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OF all the studies which can engage industry, or allure genius, perhaps that of eloquence is the most enchanting. To this delightful occupation the Editor has devoted some of his time, and all his zeal. The result of his labours is now laid before the publick, and though he may receive but limited applause for the execution, yet, he hopes that the design may escape censure.

He presumes, but not vainly, that he has not been forestalled in this literary undertaking. Notwithstanding the choice and variety of materials, the enterprise and judgment of booksellers, and the liberal curiosity of enlightened readers; notwithstanding national pride and individual vanity, no ample specimen of forensick and parliamentary eloquence has ever appeared even in the metropolis of the British Empire.

Distinguished as Ireland certainly is, by glorious efforts of the most impassioned oratory, she has been supinely negligent of her fairest fame, and the busy curiosity of Dublin, and the more judicious inquisitiveness of her University, have been satisfied with the garbled and meagre reports of the speeches of Malone, of Flood, of Burgh, and of Grattan.

Scotland, a region abounding with acute and eloquent speakers, and conspicuous alike for her Faculty of Advocates, and her General Assembly, has also been careless to preserve the monuments of her eloquence.

Even in France, so memorable for the vivacity and copiousness of her rhetorick, we might inquire in vain for some of the most brilliant effusions of her Parliament and her Convention.

In short, though in many sections of Europe, single speeches in fugitive pamphlets may have been accidentally, gratuitously, or venally preserved, nothing like a collection has hitherto been compiled by Industry, or selected by Taste.

The Editor, trusting to diligence alone, hopes, not without anxiety, that by the publication of this work he is rendering an acceptable service to the republick of letters. With the volumes now presented to the publick, he completes that portion of the work which is appropriated to the eloquence of Europe. He may, at a future period, not too remote, add to the collection a volume of American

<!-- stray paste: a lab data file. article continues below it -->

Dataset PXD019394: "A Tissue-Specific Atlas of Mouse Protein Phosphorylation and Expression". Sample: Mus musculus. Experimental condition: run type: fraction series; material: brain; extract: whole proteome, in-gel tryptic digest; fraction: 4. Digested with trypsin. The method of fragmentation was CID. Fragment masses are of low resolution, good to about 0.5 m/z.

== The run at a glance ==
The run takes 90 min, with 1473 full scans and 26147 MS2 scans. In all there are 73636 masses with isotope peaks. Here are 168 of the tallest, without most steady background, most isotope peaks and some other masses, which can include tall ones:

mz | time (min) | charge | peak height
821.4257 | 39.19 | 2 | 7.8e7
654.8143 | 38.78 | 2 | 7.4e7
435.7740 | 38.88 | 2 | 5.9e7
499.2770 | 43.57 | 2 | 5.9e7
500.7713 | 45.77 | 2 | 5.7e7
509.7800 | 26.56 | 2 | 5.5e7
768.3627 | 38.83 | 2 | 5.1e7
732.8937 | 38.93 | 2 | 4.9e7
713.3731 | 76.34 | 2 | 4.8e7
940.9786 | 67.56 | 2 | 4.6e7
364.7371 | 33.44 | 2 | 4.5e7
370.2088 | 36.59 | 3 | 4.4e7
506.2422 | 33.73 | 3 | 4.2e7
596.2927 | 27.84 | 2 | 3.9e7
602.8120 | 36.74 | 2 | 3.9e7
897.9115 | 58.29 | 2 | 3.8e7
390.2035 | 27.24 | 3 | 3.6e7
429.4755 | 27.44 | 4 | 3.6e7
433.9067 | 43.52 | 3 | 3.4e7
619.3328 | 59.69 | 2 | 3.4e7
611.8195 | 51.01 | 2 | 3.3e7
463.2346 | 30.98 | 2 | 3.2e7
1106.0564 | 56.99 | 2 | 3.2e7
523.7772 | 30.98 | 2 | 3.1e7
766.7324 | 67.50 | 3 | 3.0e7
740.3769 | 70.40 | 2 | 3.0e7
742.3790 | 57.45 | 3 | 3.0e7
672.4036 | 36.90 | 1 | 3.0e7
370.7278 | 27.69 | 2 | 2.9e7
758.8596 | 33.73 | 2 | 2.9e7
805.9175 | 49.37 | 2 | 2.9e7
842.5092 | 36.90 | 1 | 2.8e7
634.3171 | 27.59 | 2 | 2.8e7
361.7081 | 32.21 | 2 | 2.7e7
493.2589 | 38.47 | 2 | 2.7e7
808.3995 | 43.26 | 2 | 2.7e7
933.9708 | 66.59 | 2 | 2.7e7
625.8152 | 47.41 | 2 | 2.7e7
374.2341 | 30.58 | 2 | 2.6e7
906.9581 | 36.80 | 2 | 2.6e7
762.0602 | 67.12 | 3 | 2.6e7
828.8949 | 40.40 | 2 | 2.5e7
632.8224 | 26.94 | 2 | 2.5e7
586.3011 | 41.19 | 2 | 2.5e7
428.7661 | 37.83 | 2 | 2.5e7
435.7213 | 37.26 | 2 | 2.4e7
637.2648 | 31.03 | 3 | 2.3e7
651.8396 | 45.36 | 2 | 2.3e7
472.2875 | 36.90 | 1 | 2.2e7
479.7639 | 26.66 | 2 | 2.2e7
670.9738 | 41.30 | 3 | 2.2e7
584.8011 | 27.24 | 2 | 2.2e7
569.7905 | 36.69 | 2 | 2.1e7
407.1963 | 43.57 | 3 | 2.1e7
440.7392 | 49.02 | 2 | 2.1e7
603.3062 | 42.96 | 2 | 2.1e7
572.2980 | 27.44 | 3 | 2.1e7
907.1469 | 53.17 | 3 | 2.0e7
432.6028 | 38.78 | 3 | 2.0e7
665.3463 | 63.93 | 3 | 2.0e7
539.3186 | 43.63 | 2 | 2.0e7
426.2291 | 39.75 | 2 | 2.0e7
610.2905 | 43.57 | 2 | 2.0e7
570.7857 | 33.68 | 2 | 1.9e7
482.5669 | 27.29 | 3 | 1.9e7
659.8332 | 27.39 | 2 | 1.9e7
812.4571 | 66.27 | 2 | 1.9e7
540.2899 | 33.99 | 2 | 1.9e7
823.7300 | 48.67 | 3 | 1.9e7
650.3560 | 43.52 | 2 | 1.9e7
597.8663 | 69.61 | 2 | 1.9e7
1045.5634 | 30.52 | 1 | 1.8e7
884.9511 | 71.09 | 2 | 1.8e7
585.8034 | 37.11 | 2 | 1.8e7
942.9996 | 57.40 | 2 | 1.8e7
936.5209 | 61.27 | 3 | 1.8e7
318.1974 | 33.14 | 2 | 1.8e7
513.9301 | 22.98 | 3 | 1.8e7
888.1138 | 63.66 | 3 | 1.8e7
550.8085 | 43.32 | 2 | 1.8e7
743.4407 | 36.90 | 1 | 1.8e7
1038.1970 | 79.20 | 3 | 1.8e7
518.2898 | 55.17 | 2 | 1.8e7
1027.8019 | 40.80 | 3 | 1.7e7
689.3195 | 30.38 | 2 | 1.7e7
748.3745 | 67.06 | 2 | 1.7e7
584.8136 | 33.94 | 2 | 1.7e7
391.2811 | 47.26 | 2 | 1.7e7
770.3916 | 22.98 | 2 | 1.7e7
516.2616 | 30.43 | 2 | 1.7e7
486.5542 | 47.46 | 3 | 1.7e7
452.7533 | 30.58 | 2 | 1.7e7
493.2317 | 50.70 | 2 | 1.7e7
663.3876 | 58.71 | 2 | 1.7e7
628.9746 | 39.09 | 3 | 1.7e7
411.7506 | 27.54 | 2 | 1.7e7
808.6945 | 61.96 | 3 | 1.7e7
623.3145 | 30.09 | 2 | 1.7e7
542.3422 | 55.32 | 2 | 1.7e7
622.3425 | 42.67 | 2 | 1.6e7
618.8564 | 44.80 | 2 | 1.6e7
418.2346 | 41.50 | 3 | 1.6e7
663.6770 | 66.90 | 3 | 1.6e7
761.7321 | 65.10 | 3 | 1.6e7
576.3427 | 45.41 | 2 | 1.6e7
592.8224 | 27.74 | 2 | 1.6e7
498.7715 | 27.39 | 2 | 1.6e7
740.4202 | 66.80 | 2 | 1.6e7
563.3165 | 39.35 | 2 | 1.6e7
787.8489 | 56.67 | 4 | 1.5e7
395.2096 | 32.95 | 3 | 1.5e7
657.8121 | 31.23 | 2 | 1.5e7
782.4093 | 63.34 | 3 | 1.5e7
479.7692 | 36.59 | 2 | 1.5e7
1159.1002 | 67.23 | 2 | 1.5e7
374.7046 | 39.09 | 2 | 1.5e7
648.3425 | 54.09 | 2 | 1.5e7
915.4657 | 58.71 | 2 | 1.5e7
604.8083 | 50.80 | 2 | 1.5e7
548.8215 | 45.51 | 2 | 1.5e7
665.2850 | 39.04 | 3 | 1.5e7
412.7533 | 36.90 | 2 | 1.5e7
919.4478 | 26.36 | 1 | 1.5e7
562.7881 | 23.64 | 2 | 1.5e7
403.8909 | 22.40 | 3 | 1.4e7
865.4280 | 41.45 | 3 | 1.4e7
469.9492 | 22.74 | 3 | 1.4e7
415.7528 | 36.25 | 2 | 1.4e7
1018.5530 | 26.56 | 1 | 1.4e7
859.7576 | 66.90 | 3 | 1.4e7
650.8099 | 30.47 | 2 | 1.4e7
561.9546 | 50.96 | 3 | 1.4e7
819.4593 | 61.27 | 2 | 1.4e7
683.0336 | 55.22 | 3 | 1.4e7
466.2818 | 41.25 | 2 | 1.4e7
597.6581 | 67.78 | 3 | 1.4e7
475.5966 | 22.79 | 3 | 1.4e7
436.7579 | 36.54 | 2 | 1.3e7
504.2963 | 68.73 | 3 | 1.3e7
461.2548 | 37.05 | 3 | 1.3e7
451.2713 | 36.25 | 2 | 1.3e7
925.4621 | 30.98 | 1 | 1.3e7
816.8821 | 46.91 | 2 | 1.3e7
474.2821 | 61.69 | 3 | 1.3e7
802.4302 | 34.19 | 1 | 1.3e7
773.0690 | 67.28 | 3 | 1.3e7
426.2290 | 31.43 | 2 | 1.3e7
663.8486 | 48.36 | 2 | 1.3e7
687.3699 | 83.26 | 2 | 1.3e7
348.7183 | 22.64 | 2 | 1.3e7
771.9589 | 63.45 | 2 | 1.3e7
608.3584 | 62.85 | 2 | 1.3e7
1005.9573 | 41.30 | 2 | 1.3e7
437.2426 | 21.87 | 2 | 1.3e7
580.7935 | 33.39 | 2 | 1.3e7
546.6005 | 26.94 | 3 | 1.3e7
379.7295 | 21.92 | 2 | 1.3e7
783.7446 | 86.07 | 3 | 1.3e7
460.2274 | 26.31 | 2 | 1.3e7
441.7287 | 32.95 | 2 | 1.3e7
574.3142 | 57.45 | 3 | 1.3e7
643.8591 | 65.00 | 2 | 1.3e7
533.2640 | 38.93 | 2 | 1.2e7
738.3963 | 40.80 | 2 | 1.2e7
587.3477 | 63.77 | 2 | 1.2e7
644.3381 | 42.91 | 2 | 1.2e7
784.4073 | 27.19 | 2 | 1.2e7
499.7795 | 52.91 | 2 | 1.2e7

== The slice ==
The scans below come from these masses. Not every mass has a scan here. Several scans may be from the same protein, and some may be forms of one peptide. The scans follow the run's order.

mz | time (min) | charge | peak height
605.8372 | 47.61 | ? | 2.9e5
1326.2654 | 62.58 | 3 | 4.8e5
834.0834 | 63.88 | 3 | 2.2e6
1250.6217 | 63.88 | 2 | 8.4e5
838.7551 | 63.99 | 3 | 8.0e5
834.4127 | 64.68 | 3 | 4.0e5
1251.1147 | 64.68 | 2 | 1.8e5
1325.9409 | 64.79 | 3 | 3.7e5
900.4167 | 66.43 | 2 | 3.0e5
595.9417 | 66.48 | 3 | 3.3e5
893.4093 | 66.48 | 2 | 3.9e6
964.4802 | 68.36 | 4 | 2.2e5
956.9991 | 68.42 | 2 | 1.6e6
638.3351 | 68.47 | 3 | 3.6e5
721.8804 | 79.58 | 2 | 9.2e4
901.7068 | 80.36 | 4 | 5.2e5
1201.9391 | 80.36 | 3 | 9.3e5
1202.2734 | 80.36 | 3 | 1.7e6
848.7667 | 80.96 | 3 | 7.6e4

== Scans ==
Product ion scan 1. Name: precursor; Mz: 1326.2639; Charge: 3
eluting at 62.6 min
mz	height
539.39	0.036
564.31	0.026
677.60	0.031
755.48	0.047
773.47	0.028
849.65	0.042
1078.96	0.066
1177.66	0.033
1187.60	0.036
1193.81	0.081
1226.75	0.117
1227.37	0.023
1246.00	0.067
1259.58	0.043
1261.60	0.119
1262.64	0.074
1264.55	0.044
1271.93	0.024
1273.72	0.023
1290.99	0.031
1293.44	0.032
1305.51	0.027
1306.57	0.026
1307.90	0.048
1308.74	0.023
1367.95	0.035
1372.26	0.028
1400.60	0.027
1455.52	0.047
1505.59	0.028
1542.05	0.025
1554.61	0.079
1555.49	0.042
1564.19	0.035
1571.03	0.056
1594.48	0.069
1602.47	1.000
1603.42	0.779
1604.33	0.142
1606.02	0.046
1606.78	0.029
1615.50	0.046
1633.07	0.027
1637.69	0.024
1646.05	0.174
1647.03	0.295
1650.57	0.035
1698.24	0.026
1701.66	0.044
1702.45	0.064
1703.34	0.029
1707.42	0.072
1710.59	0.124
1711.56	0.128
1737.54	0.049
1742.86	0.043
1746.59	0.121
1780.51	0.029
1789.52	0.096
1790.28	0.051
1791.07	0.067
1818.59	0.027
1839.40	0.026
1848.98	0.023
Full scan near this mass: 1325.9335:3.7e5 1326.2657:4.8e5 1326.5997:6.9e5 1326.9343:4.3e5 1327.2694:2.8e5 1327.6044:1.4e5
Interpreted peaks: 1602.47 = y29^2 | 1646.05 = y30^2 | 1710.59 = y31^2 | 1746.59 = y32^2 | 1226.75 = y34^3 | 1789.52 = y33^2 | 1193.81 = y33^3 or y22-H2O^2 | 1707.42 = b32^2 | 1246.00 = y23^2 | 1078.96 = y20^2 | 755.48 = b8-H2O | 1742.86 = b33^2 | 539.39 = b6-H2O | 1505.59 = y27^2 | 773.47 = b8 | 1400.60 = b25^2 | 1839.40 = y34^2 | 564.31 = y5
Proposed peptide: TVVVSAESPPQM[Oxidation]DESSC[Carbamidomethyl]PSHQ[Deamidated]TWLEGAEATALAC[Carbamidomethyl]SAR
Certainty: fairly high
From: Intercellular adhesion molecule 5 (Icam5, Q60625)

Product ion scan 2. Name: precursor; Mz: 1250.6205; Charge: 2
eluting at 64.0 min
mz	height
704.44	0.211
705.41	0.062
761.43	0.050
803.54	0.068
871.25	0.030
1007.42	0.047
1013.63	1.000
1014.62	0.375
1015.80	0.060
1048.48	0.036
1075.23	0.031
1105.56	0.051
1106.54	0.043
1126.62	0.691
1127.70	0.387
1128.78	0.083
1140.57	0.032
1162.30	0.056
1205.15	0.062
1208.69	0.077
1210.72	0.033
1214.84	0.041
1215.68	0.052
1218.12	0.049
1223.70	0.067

speeches; and if he receive adequate encouragement, he will cheerfully, at proper intervals, continue the series. Eager to vindicate the insulted Genius of his native land, he is sensible that in no way can it be done more successfully than by exhibiting its eloquence. For, if our writers form but a small company, the regiment of our speakers is full. It may be safely affirmed, that since the Athenian democracy, with no people has the talent of publick speaking so generally prevailed. Eloquence of the highest order, and the purest species, we may not have attained. But though we have not emulated those lofty strains and brilliant effusions which the ancient specimens display, or are to be seen in some of the spirited harangues that the momentous events of modern Europe have inspired, yet in that style of oratory, which shines without dazzling, and charms rather than excites astonishment, or kindles enthusiasm, we are extensively gifted and eminently excel. There have been, perhaps, brighter luminaries, but not a greater constellation. Collectively, we are entitled to boast of as much eloquence as has been exhibited in any age or country.

A well grounded conviction of the value of a compilation like the present, induced the Editor to take a wide survey of the Rhetorick of Europe. His researches, though sometimes baffled, have, on the whole, been rewarded with a success very disproportioned to the moderate expectations with which he commenced his task. From the cabinets of the curious, and from the hoards of "literary misers" he drew indeed such a profusion of materials as to have ultimately imposed upon him rather the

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